Steven: There have been a few! One that immediately comes to mind is when a fan in Melbourne smashed his head into a monitor at the front of the stage during our set. He was head banging away and really cut his forehead badly. There was blood everywhere, but he didn't seem too bothered, and enjoyed the rest of our set anyway. I believe Elliott still has a "Harry Potter" scar on his head today from that incident. We have also had a couple of extremely devoted fans since we first started, based over in England. Dave and Lou have followed us since they first heard a live recording of "Tre'aste" on Myspace back in 2006, even before we had released an album. We've since been able to meet them and have a beer together when we played in England in 2010. Oh, and just recently a fan from Greece posted some photos of tattoos that he got which depict our album art from Stone's Reach. Pretty incredible to think that someone would do that!
Mora: Piracy has been a hot topic ever since the beginning of the year.
Obviously, illegal downloading is a very bad thing if you want to make a living out of music, but is it *all* bad, or are there more sides to this issue? Also, what is your opinion on the various anti-piracy laws people have protested against all over the world?
Steven: I don't know enough about the specific provisions and underlying policy of anti-piracy legislation to make a comment on that. But, from Be'lakor's perspective alone, piracy is not a problem. We create music for the pleasure of it. Music is not our profession and we do not rely on it for income. There are many people out there who, for various reasons, cannot or will not buy our music. We would rather that they download, listen to, and enjoy the music than not.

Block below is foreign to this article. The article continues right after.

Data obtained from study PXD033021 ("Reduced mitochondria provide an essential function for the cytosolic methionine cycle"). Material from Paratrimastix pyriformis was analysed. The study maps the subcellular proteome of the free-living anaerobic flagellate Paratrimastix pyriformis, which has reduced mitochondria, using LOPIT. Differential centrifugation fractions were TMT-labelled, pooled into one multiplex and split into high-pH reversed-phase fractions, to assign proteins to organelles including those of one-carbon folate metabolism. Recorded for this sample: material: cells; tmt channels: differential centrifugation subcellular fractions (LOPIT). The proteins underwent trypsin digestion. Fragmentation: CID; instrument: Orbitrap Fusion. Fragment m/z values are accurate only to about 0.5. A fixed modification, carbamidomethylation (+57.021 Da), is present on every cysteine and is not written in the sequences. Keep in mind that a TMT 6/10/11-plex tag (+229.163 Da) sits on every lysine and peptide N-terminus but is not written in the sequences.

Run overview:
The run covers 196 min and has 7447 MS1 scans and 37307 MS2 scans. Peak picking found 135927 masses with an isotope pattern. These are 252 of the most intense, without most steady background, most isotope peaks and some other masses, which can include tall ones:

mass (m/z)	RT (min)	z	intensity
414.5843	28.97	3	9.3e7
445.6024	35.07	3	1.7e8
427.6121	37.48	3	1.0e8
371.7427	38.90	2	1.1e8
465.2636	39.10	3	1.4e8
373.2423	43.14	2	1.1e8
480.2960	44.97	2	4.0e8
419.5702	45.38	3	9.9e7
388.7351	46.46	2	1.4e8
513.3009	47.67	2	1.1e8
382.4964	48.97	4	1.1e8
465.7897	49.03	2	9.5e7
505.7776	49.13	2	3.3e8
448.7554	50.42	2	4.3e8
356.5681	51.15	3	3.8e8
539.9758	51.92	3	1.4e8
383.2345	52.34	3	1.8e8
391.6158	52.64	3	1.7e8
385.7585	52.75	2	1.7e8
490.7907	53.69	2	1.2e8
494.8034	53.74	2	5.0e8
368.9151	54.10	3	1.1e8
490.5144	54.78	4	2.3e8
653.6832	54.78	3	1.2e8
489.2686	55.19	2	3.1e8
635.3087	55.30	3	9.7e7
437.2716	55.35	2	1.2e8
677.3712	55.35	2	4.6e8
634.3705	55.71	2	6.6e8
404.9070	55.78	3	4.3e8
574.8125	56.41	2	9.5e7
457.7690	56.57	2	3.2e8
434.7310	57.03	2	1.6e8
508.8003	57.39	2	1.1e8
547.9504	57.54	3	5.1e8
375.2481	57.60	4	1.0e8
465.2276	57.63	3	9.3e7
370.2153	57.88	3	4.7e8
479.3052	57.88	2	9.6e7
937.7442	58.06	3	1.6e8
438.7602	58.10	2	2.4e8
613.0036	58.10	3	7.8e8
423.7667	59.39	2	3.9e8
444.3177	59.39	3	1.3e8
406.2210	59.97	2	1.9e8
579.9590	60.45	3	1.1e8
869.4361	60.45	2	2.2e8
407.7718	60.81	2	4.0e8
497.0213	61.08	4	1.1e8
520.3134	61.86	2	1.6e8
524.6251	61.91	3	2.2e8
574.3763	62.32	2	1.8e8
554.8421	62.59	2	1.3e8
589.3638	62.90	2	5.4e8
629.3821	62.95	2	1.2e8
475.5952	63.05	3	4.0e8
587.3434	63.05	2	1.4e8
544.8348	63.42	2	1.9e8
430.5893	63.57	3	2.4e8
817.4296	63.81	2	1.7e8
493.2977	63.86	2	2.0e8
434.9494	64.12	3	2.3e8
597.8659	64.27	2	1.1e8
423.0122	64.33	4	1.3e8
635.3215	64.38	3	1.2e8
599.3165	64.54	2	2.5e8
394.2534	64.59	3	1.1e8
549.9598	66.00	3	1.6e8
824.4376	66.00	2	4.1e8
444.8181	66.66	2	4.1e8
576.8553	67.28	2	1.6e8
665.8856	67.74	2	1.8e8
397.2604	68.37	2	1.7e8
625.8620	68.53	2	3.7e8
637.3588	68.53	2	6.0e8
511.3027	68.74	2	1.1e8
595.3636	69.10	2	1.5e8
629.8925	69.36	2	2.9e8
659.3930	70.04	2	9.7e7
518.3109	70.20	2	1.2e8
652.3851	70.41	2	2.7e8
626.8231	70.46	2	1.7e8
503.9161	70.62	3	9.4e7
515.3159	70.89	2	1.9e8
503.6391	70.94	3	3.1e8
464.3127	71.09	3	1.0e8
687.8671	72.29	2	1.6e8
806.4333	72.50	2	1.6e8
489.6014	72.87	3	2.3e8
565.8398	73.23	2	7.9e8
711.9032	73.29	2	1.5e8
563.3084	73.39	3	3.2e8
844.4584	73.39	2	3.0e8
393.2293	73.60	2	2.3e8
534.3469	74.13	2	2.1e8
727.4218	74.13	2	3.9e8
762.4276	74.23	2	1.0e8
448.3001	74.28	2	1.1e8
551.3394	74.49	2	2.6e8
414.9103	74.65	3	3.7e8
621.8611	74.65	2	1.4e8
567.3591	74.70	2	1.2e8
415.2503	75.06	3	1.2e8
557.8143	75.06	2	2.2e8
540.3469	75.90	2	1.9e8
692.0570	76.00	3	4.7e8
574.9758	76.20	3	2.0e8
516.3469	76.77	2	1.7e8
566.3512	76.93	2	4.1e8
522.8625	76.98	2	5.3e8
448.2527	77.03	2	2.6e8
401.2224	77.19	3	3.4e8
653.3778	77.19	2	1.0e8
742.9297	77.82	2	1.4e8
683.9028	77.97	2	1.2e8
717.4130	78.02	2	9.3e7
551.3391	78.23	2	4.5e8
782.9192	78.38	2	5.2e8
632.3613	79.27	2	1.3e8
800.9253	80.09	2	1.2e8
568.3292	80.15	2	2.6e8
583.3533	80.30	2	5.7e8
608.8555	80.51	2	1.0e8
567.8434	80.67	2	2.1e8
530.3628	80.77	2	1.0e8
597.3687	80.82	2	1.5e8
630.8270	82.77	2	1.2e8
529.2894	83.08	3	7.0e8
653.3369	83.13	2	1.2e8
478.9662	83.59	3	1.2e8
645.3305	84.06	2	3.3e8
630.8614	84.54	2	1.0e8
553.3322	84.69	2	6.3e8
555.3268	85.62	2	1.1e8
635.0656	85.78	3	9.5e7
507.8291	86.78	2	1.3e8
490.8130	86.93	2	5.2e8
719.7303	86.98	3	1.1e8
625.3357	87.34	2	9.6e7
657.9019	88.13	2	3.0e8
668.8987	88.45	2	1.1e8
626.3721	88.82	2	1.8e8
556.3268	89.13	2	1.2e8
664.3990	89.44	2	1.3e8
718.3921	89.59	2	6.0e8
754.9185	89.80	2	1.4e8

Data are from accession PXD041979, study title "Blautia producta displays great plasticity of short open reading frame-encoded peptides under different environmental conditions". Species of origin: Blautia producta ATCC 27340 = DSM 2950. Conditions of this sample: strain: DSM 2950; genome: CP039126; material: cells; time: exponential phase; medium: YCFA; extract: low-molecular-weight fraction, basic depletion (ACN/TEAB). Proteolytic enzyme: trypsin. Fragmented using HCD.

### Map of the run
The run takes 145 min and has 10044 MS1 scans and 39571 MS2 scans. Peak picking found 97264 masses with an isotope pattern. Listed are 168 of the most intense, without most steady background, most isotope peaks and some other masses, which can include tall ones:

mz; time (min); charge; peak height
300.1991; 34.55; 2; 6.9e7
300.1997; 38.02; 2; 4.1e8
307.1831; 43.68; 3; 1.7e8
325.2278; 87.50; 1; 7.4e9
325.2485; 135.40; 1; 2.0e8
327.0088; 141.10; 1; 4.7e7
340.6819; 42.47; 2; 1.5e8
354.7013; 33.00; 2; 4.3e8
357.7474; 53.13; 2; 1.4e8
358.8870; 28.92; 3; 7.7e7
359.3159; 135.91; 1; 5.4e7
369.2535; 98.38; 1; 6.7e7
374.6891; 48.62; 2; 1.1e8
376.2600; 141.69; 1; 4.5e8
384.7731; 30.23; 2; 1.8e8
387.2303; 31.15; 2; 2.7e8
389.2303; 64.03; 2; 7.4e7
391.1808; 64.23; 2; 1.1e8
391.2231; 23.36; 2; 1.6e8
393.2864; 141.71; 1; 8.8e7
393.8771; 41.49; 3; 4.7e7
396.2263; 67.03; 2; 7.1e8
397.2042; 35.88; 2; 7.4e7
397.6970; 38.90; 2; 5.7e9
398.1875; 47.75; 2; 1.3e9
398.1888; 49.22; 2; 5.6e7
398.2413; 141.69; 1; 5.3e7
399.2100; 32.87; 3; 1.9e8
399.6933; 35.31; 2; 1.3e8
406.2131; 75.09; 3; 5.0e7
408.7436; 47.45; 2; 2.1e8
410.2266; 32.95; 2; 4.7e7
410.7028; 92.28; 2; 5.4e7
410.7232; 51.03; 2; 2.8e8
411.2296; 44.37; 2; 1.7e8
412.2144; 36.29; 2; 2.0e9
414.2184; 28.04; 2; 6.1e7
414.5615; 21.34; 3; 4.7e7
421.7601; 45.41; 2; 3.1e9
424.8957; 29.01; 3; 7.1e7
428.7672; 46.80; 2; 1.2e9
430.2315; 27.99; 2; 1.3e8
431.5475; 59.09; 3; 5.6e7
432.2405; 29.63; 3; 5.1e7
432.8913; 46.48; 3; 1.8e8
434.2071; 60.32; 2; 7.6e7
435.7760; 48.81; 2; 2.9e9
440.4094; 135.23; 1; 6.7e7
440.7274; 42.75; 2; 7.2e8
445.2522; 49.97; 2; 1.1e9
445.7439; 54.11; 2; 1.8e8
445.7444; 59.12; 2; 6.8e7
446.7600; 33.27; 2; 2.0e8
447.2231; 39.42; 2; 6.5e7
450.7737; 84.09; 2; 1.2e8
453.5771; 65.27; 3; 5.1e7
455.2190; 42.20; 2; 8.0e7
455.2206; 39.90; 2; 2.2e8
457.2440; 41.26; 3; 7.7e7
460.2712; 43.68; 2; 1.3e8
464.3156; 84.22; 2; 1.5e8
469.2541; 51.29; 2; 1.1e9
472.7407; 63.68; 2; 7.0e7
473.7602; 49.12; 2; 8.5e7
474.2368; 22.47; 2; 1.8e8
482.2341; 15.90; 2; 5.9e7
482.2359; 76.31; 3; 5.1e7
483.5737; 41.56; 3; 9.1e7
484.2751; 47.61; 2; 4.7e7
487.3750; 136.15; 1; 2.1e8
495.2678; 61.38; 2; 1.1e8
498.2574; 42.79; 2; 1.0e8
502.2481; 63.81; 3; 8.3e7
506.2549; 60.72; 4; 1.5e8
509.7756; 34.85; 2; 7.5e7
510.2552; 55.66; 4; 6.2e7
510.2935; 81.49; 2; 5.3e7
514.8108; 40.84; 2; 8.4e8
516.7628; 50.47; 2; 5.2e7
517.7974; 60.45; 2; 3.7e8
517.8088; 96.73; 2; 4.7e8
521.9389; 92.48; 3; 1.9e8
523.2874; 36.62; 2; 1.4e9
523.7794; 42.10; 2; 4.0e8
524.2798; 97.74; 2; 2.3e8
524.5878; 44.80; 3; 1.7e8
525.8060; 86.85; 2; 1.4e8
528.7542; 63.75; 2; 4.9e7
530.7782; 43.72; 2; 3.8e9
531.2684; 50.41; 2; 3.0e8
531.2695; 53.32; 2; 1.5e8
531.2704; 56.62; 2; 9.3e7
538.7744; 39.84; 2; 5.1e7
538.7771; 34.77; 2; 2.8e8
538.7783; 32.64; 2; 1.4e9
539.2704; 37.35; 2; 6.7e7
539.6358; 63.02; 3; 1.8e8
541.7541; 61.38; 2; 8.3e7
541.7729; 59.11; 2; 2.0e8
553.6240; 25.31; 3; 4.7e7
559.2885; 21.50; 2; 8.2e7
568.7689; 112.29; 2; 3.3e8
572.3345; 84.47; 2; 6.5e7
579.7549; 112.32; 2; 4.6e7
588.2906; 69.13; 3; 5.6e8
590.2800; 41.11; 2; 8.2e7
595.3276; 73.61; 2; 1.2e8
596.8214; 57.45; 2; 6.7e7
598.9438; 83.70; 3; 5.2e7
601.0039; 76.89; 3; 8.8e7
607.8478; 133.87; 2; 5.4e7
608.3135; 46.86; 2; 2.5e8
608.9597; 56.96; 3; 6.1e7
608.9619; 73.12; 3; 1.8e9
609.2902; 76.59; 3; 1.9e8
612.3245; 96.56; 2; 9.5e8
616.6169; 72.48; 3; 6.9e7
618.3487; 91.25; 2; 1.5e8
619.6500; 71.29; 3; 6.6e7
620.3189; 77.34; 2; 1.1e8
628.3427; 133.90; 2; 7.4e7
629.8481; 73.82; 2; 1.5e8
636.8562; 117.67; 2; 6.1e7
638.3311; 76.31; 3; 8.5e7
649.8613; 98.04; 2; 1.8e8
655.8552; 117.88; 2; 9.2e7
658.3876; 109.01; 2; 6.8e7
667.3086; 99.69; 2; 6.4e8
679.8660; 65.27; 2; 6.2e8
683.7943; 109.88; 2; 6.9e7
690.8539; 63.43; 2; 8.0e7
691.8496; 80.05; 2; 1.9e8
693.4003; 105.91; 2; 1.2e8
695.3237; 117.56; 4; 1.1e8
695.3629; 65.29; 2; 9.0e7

Having said that, I would like to make it absolutely clear that we really appreciate the support of those fans who do purchase our music and merchandise. It is those people who help us to keep making albums without going into debt and, in my opinion, they should feel like they have a stake in the final product. If you bought Stone's Reach or The Frail Tide, then you are partially responsible for the existence of our third album.
Mora: What were the strongest releases in 2011?
Steven: I had a very busy year and didn't listen to anywhere near as much music as I should have. However, I did enjoy Septicflesh's The Great Mass and Fleshgod Apocalypse's Agony.
Mora: And what are the albums you look forward to hearing in 2012?
Steven: Off the top of my head, I look forward to new albums from Gojira, Marduk and Ne Obliviscaris. Cannibal Corpse's Torture already appears to be a winner.
Mora: I would like to thank you for taking your time to read and answer these questions. One last question: What is your message to Metal Storm users?
Steven: Metal Storm users are among the most supportive and engaged listeners on the internet. We are deeply appreciative of their interest in us over the years and we hope they enjoy Of Breath And Bone.
||Posted on 03.04.2012 by A part of the team since December 2011, writes about the progressive, the sad and the melodic. She's nice until she's not.|